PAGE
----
There is another point of view to that as well. How comfortable are you
constantly
collecting what you bill? W2 means no billing, and you can concentrate on
the
projects or whatever at hand without worrying about finances.

And usually it also allows you to do some consulting 'on the side' if you
wish,
so your income is not limited strictly to W2 income, but the side income
isn't
going to take up a major portion of your attention.

Then there is the question of loyalty; if that is important to you, W2 is
the way to
go. It implies more loyalty on both sides (though of course, that is not
always true.)
Loyalty on the part of the employer because a W2 employee is a lot more
trouble
to setup and maintain than a consultant, and loyalty on the part of the
employee
because most, if not all, their financial income and benefits is dependent
upon
that job.

Personally, I am more comfortable as a W2 employee, basically because I like
that loyalty - and I am good enough that I can work only for companies who
basically feel the same way. The company I work for now encourages long term
comittment in every way they can. I like that.

Conversely, consulting is pretty much 'short term' stuff, even when a
contract lasts for years.

-Paul

----- Original Message -----
From: "James W. Kilgore" <eMail@James-W-Kilgore.com>
To: <consult400@midrange.com>
Sent: Sunday, April 07, 2002 7:57 AM
Subject: Re: [Consult400] Employee vs. SubContractor


> See below
>
> "Kenneth H. Werner" wrote:
> >
> <<snip>>
> >
> > The difference between employee and subcontractor is not a matter of
> > taxes, liability for work product, copyright owner or how much you are
> > supervised.
> >
>
> Ken,
>
> I respect your view on your relationship you have with your clients, er
> partners, but, IMHO, a business knows that in the final decision it boils
down
> to taxes, liability, copyright, work freedom and all of the costs and
gains,
> both financial and emotional, that come with that decision.
>
> Having said that, I believe that the first question that anyone facing
this
> decision must ask themselves is -if- they can live with the explicit
uncertainty
> in their income vs the self induced illusion of job security as the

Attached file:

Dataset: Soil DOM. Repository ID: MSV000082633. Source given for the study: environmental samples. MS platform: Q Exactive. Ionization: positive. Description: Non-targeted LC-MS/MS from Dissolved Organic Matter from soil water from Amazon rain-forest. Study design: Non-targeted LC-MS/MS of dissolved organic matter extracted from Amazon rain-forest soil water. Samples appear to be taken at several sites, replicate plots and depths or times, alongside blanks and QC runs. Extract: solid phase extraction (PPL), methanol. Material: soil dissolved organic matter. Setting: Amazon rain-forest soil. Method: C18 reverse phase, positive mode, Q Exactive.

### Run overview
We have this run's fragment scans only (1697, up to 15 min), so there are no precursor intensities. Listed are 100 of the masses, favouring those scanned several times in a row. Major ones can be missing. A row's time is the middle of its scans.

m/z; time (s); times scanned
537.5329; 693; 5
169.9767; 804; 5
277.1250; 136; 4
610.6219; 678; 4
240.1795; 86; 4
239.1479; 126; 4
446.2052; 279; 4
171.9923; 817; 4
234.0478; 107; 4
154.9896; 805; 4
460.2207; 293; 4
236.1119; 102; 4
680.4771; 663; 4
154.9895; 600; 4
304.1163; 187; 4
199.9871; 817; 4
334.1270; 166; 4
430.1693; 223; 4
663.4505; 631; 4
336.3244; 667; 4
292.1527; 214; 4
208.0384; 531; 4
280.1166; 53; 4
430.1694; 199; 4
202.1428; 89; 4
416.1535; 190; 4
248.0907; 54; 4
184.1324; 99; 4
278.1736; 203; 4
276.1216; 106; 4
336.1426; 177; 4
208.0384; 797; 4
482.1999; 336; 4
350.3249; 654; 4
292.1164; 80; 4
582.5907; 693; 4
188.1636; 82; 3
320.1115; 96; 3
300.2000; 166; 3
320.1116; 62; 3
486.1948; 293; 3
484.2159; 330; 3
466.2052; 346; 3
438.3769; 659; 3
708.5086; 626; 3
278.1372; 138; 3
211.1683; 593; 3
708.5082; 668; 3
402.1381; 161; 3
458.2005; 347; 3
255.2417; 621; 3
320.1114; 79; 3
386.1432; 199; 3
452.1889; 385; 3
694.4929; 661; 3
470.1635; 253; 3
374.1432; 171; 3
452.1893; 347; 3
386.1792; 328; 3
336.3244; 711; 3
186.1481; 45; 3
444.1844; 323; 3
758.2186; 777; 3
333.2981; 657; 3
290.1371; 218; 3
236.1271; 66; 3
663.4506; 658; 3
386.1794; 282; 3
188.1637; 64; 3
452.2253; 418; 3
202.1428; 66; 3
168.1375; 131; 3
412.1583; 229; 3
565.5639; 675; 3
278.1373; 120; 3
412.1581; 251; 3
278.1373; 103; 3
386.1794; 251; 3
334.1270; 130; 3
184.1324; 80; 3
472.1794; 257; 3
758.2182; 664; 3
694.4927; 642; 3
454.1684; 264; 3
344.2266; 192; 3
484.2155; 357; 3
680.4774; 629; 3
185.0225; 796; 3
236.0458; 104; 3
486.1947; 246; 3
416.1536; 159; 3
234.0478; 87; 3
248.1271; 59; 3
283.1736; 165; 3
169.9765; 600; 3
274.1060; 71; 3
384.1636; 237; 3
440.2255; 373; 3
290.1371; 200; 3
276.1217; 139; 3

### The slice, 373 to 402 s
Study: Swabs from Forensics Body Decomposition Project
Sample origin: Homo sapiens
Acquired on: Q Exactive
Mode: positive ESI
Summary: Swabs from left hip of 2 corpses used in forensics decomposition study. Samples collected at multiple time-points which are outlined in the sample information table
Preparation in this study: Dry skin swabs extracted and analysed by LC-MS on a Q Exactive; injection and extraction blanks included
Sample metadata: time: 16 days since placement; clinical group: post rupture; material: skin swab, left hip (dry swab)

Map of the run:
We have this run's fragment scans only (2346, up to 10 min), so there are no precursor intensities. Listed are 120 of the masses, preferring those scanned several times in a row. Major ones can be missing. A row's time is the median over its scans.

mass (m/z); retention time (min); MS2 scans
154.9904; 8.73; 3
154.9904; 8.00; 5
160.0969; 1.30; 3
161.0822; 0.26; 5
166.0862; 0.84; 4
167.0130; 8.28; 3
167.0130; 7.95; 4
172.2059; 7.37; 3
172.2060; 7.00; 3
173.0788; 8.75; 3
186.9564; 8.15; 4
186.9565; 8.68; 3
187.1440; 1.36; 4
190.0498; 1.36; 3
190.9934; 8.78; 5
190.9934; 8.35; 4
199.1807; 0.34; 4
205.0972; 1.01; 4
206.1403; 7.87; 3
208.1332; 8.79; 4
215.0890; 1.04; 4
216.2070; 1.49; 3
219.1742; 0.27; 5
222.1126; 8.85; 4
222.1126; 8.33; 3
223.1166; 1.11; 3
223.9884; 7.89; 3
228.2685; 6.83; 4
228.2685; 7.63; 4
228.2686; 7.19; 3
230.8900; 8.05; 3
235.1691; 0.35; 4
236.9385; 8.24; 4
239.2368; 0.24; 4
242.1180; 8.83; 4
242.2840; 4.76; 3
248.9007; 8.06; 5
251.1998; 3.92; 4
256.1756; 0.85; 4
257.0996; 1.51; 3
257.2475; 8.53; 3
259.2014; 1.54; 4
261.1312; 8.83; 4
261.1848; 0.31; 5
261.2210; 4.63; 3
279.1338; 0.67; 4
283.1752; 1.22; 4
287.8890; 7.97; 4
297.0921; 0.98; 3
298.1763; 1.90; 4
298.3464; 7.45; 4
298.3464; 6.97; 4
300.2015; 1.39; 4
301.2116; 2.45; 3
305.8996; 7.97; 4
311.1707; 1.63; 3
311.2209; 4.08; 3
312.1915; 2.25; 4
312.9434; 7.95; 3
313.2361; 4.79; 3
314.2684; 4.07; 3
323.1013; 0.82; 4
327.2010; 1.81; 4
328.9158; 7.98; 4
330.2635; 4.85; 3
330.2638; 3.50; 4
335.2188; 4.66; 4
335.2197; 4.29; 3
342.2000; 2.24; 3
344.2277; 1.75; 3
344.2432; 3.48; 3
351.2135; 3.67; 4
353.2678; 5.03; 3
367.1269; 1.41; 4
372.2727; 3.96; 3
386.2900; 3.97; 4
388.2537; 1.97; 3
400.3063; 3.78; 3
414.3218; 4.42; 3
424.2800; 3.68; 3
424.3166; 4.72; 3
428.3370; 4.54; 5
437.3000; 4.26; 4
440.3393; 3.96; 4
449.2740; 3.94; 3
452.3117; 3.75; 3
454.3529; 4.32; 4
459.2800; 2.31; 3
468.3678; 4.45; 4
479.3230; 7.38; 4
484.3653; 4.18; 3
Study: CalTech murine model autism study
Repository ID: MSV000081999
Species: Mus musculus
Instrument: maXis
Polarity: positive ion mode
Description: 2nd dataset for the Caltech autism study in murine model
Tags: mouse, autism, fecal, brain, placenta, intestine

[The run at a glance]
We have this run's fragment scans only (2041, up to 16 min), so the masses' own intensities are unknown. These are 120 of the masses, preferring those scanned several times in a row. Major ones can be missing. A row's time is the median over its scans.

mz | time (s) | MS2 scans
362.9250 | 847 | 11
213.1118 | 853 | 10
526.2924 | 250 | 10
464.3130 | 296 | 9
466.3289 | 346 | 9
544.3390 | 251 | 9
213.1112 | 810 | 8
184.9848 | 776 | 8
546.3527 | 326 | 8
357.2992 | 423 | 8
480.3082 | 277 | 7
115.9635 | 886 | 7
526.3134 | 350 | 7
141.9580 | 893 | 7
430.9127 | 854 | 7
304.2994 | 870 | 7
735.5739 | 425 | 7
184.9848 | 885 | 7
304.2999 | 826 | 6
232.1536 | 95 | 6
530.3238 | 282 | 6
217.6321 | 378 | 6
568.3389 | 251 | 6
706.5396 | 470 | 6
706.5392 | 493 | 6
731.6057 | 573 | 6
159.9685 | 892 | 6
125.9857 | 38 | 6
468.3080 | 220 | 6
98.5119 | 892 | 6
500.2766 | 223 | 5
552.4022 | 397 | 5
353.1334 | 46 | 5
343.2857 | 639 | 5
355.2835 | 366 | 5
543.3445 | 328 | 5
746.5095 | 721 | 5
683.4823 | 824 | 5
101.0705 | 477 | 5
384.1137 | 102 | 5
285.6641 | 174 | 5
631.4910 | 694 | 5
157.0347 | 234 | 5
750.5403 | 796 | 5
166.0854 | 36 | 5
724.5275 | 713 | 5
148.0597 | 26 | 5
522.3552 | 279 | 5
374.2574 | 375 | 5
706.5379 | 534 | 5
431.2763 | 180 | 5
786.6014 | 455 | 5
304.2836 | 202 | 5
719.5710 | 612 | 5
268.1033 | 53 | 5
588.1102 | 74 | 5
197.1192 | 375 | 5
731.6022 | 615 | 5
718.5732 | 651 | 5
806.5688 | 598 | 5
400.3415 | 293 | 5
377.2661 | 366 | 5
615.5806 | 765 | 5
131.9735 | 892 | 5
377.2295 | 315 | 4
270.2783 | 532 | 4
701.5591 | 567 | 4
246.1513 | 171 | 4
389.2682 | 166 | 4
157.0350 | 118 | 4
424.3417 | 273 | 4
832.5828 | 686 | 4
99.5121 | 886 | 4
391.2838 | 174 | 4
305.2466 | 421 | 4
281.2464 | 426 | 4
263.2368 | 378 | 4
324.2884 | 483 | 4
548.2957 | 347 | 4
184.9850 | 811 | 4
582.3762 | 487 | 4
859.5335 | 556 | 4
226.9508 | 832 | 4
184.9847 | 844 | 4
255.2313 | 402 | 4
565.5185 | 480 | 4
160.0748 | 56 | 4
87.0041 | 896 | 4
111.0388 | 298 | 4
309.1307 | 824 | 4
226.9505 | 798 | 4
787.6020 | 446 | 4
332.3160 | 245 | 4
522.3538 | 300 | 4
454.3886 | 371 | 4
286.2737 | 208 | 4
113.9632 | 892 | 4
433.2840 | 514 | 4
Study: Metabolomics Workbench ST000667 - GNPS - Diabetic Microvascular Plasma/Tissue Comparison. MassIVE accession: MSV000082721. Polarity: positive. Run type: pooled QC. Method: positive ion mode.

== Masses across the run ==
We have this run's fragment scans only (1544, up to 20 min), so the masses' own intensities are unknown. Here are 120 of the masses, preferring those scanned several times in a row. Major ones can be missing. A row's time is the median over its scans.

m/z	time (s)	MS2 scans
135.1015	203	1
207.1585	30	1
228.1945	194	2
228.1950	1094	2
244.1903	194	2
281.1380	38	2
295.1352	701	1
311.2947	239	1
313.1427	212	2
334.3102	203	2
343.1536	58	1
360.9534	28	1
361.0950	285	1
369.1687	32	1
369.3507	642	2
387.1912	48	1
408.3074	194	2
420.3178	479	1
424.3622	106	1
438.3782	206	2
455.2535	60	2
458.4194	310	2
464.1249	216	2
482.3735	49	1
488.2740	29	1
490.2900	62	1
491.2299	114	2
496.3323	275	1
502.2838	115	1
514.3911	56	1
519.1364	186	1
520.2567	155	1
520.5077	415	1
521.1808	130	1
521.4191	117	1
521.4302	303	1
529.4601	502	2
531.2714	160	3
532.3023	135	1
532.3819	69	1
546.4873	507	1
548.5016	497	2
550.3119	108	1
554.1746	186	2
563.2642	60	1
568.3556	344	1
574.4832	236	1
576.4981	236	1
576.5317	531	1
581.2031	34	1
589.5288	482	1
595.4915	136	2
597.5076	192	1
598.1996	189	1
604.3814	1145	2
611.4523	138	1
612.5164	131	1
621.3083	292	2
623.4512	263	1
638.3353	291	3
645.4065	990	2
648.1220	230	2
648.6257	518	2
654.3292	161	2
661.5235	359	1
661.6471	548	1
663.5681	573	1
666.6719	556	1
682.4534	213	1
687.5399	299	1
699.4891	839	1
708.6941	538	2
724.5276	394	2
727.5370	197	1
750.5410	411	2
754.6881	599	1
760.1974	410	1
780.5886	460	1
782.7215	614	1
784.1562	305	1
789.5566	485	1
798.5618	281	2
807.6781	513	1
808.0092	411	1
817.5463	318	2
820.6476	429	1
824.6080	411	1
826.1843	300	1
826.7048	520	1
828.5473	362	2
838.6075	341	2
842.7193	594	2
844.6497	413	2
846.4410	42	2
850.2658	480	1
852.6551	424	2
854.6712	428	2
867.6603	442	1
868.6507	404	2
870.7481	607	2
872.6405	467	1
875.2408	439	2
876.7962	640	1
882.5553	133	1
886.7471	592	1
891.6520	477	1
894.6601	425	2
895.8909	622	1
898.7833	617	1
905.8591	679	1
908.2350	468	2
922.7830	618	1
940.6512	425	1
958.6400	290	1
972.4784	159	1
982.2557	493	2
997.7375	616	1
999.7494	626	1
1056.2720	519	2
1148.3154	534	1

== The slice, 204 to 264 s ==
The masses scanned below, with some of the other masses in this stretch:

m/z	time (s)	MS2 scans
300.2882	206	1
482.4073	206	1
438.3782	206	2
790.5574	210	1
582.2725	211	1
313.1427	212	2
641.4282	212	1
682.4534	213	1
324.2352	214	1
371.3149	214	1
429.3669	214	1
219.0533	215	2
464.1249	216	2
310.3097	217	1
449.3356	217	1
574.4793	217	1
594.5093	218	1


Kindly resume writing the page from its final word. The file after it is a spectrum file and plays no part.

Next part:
original
> posters story indicates.
>
> It has been my observation that most, not all, W2 status workers do not do
well
> as contractors.  It's a different mind set.  Not everyone can make that
> transition.  Ask yourself how you felt about having your hours and pay cut
> because of a situation that your employer found themselves in.  Did you
view
> this as a problem in your life or as just another day at work which
resulted in
> freeing you up to pursue other opportunities?
>
> Since the employer has asked you to consider changing to contractor
status, I
> doubt that they would be willing to pay you your former full time pay plus
the
> benefits that you had received should you become a contractor.
>
> This means that you will need to obtain another (or more) contracts to
make up
> the difference.  It also could mean that your employer plans on stiffing
you
> because by law they -have- to pay a W2 employee, they can argue against
value
> received when it comes to paying a vendor.
>
> But anyway, sooner or later, projects wind down and you will be faced with
the
> continuing job seeking that contracting requires.  Some people do not like
> spending a life time of interviewing for jobs and prefer a W2 status so
they
> only have to do it every 3 - 5 years or so.
>
> BTW, as a contractor, I believe that if I have done my job right I am no
longer
> needed.  I may be wanted, but not needed.
>
> There are other personality traits that you have to ask yourself if you
> possess.  Such as, do you have the discipline to save money that you may
have to
> draw upon between contracts?
>
> Since, as a contractor, the client (or partner as Ken calls them) can not
> dictate your hours or place of work, are you self motivated enough to work
> without immediate supervision?
>
> As Ken indicated, the relationship you have with your employer does go
beyond
> legal status.  The legal status issues are easy to solve.  It has a finite
sets
> of rules.  The personal issues that you will face are not that cut and
dry.  And
> I believe they should be the first issues addressed.
>
> Good luck,
> J. Kilgore
> _______________________________________________
> This is the Consulting on the iSeries / AS400 (Consult400) mailing list
> To post a message email: Consult400@midrange.com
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> visit: http://lists.midrange.com/cgi-bin/listinfo/consult400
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>
>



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